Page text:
Ride Him Away [poem by John Shaw Neilson]

[Editor: This poem by John Shaw Neilson was published in Collected Poems of John Shaw Neilson (1934).]

Ride Him Away

Now that I weary, lad o’ my heart,
I will not say that the sun is cold —
The days go heavily, joys depart,
The feet can never be quite so bold —
But you have the eyes . . . and the lights of gold
Run like rivers around the day:
When I am dead,
Bound to a bed,
Take my horse, my holiday horse,
Ride him away!

He will not tarry where grey men halt
And long confer of the coming doom;
But he will loiter (an old-time fault)
In shady place, where summer bloom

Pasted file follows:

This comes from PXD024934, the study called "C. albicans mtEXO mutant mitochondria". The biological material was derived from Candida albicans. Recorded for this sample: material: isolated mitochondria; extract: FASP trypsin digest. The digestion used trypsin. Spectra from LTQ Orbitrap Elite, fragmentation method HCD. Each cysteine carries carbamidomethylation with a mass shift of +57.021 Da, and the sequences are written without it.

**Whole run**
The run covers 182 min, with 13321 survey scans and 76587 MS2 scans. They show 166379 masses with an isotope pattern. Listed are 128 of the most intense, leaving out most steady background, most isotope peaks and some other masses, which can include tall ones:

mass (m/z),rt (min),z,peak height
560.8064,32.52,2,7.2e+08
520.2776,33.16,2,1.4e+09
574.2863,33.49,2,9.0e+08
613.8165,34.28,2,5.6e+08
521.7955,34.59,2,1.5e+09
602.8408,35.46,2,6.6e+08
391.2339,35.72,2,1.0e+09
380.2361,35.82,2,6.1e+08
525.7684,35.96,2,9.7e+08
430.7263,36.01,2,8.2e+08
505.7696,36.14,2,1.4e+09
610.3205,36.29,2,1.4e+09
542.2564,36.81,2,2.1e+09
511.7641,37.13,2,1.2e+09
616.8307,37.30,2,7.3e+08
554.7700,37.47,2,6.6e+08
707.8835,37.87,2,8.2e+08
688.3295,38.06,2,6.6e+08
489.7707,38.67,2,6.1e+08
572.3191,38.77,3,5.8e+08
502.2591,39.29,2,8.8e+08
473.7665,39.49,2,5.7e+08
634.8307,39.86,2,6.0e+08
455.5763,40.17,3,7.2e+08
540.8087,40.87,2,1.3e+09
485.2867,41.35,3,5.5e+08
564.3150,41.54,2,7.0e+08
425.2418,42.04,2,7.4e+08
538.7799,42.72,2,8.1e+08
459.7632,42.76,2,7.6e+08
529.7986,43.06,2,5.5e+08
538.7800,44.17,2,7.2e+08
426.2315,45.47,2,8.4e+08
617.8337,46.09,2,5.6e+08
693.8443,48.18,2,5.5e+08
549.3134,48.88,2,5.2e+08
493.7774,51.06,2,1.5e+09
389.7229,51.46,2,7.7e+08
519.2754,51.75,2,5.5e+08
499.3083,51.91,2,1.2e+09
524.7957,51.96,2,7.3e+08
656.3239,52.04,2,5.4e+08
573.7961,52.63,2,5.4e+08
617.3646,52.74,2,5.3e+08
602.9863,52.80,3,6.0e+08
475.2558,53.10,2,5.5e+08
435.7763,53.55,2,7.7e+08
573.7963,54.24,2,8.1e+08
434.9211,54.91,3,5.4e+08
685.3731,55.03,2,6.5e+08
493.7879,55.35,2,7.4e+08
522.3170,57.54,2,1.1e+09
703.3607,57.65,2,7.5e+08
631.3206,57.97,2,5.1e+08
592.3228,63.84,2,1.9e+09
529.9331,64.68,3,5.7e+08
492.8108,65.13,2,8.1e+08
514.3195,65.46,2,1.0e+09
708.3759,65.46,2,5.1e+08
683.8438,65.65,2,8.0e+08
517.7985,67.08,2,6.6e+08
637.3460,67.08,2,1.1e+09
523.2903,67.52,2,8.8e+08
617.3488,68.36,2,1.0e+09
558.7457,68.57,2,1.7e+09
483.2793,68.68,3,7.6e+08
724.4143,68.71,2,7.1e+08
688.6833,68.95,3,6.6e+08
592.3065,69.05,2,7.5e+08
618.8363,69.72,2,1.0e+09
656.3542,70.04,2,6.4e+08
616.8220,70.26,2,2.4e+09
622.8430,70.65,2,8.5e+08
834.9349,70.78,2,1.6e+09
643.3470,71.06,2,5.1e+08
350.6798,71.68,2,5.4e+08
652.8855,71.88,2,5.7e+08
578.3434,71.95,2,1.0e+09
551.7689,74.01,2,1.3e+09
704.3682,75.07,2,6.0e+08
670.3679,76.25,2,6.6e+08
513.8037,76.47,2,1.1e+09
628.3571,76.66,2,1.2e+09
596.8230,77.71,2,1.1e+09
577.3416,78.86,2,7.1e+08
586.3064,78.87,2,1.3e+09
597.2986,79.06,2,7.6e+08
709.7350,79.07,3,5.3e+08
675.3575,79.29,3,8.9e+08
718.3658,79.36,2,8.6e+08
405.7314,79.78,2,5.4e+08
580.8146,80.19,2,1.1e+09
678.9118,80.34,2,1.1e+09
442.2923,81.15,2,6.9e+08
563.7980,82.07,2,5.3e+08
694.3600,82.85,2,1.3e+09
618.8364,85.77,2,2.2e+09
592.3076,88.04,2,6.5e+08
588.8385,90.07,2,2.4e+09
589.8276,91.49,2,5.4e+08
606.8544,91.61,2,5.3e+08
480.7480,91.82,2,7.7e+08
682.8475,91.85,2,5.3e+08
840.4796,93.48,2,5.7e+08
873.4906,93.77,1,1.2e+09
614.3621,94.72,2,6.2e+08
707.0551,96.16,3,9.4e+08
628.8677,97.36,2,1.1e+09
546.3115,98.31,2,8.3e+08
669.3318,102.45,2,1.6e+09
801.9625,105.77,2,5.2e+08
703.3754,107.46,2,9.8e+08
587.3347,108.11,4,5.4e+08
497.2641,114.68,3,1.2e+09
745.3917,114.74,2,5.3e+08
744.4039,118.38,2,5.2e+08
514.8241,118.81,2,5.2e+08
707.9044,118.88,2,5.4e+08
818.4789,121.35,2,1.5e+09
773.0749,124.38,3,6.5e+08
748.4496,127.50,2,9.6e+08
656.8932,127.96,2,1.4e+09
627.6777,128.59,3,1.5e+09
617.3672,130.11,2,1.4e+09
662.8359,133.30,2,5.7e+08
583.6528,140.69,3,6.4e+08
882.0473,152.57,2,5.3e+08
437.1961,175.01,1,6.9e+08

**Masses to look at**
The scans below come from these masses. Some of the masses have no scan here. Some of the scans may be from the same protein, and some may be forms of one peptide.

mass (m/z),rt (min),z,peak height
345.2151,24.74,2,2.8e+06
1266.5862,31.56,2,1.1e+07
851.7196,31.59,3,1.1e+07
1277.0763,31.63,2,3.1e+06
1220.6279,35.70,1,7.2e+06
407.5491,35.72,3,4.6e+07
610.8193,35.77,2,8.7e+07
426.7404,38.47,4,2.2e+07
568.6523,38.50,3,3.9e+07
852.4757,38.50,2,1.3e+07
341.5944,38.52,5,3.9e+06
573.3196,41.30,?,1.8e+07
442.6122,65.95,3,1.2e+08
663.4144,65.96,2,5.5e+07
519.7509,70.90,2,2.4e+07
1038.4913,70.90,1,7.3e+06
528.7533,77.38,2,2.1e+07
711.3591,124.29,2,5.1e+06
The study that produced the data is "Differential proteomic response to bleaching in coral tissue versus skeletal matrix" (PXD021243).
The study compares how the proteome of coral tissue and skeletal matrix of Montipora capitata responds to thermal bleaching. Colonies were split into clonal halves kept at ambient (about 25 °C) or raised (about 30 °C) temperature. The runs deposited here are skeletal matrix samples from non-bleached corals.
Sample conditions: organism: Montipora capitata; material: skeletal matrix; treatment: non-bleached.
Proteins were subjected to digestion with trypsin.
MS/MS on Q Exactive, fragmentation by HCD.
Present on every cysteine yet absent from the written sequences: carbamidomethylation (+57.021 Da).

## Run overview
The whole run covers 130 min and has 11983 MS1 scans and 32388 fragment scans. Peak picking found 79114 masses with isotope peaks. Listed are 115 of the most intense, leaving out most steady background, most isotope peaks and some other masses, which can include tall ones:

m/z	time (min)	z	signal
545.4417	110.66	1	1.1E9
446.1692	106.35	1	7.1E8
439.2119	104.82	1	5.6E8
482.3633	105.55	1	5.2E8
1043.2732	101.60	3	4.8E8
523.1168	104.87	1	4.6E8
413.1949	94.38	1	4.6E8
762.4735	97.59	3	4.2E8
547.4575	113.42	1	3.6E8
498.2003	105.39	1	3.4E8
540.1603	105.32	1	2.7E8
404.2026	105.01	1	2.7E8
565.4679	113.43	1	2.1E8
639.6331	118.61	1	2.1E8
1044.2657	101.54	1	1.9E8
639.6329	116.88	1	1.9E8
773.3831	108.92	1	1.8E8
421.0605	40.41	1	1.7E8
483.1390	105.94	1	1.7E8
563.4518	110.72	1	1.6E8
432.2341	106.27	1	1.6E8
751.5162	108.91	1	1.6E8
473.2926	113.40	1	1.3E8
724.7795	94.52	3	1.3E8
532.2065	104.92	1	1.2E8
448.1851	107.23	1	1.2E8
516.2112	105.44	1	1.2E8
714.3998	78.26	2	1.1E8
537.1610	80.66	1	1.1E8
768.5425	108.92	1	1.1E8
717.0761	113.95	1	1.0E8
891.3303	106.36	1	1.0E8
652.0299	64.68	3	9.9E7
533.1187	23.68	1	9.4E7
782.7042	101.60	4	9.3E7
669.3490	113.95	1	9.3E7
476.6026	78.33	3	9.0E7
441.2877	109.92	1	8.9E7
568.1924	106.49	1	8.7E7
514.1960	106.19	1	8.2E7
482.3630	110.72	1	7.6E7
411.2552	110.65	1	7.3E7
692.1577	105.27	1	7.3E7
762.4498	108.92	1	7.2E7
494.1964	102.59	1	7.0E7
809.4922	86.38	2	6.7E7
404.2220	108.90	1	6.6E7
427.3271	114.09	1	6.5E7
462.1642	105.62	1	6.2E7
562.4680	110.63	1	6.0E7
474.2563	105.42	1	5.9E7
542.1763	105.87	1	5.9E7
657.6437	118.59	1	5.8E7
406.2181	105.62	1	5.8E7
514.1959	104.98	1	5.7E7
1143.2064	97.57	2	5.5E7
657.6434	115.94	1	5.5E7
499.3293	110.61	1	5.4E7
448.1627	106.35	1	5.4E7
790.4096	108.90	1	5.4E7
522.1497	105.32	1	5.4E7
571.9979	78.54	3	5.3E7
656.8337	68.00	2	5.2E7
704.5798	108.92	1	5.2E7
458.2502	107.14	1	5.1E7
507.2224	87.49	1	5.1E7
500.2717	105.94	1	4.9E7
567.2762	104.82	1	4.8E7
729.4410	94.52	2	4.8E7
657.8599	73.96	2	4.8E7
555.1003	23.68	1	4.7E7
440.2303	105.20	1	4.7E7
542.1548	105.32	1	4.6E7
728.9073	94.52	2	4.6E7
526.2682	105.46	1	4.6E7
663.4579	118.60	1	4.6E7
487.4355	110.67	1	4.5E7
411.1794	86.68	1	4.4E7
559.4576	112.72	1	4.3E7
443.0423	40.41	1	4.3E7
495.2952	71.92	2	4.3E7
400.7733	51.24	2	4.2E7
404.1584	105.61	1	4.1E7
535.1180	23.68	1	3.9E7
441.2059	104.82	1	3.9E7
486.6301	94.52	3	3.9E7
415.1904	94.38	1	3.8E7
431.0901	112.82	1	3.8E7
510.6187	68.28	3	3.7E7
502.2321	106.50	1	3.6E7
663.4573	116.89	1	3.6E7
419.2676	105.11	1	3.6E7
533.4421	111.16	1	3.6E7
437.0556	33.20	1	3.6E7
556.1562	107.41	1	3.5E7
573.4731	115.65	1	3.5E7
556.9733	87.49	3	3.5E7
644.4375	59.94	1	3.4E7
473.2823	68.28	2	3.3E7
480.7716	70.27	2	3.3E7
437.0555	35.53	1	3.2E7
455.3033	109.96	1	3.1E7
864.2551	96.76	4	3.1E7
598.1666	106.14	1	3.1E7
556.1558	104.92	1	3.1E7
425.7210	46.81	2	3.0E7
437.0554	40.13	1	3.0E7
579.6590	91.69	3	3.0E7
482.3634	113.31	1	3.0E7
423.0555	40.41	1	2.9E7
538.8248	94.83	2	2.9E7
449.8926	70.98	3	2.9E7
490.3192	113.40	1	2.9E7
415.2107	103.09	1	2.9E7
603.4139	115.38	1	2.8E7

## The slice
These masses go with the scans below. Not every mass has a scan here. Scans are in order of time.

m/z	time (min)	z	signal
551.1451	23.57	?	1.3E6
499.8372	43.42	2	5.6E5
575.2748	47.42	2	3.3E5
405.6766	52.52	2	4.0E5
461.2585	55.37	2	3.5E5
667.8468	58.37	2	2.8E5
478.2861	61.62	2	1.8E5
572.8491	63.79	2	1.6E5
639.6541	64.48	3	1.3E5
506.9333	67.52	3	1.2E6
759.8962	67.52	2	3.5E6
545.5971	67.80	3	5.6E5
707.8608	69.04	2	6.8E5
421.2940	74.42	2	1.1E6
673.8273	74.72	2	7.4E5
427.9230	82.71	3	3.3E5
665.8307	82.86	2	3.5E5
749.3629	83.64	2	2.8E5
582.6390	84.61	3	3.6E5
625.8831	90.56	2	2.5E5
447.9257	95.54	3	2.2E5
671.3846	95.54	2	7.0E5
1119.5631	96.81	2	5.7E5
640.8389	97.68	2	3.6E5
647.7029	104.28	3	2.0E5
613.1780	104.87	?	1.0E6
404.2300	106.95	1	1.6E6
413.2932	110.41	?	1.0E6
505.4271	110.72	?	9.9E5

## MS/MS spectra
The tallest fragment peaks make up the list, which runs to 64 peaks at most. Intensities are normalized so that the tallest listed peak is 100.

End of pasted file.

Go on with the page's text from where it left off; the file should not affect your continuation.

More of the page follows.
And whites and yellows defeat the gloom
While birds speak up to the heat of day:
When I am dead,
Heavy as lead,
Take my horse, my holiday horse,
Ride him away!

He will tarry long where the children play.
The young ears listen to sounds that stir
When we have wandered too far away . . .
The clouds come over, the lights demur,
The red goes into the lavender,
When Love has fallen, oh, who would stay?
When I am dead,
Nailed to a bed,
Take my horse, my holiday horse,
Ride him away!

He may stop and linger at some old tree,
A place of lovers and night come down,
Where grasses listen and flowers agree
Till the moon as white as a wedding gown
Puts her tremour upon a town,
And little lovers have tears to say:
When I am dead,
Straight in a bed,
Take my horse, my holiday horse,
Ride him away!



Source:
John Shaw Neilson (editor: R. H. Croll), Collected Poems of John Shaw Neilson, Melbourne: Lothian Publishing Company, 1934 [May 1949 reprint], pages 108-109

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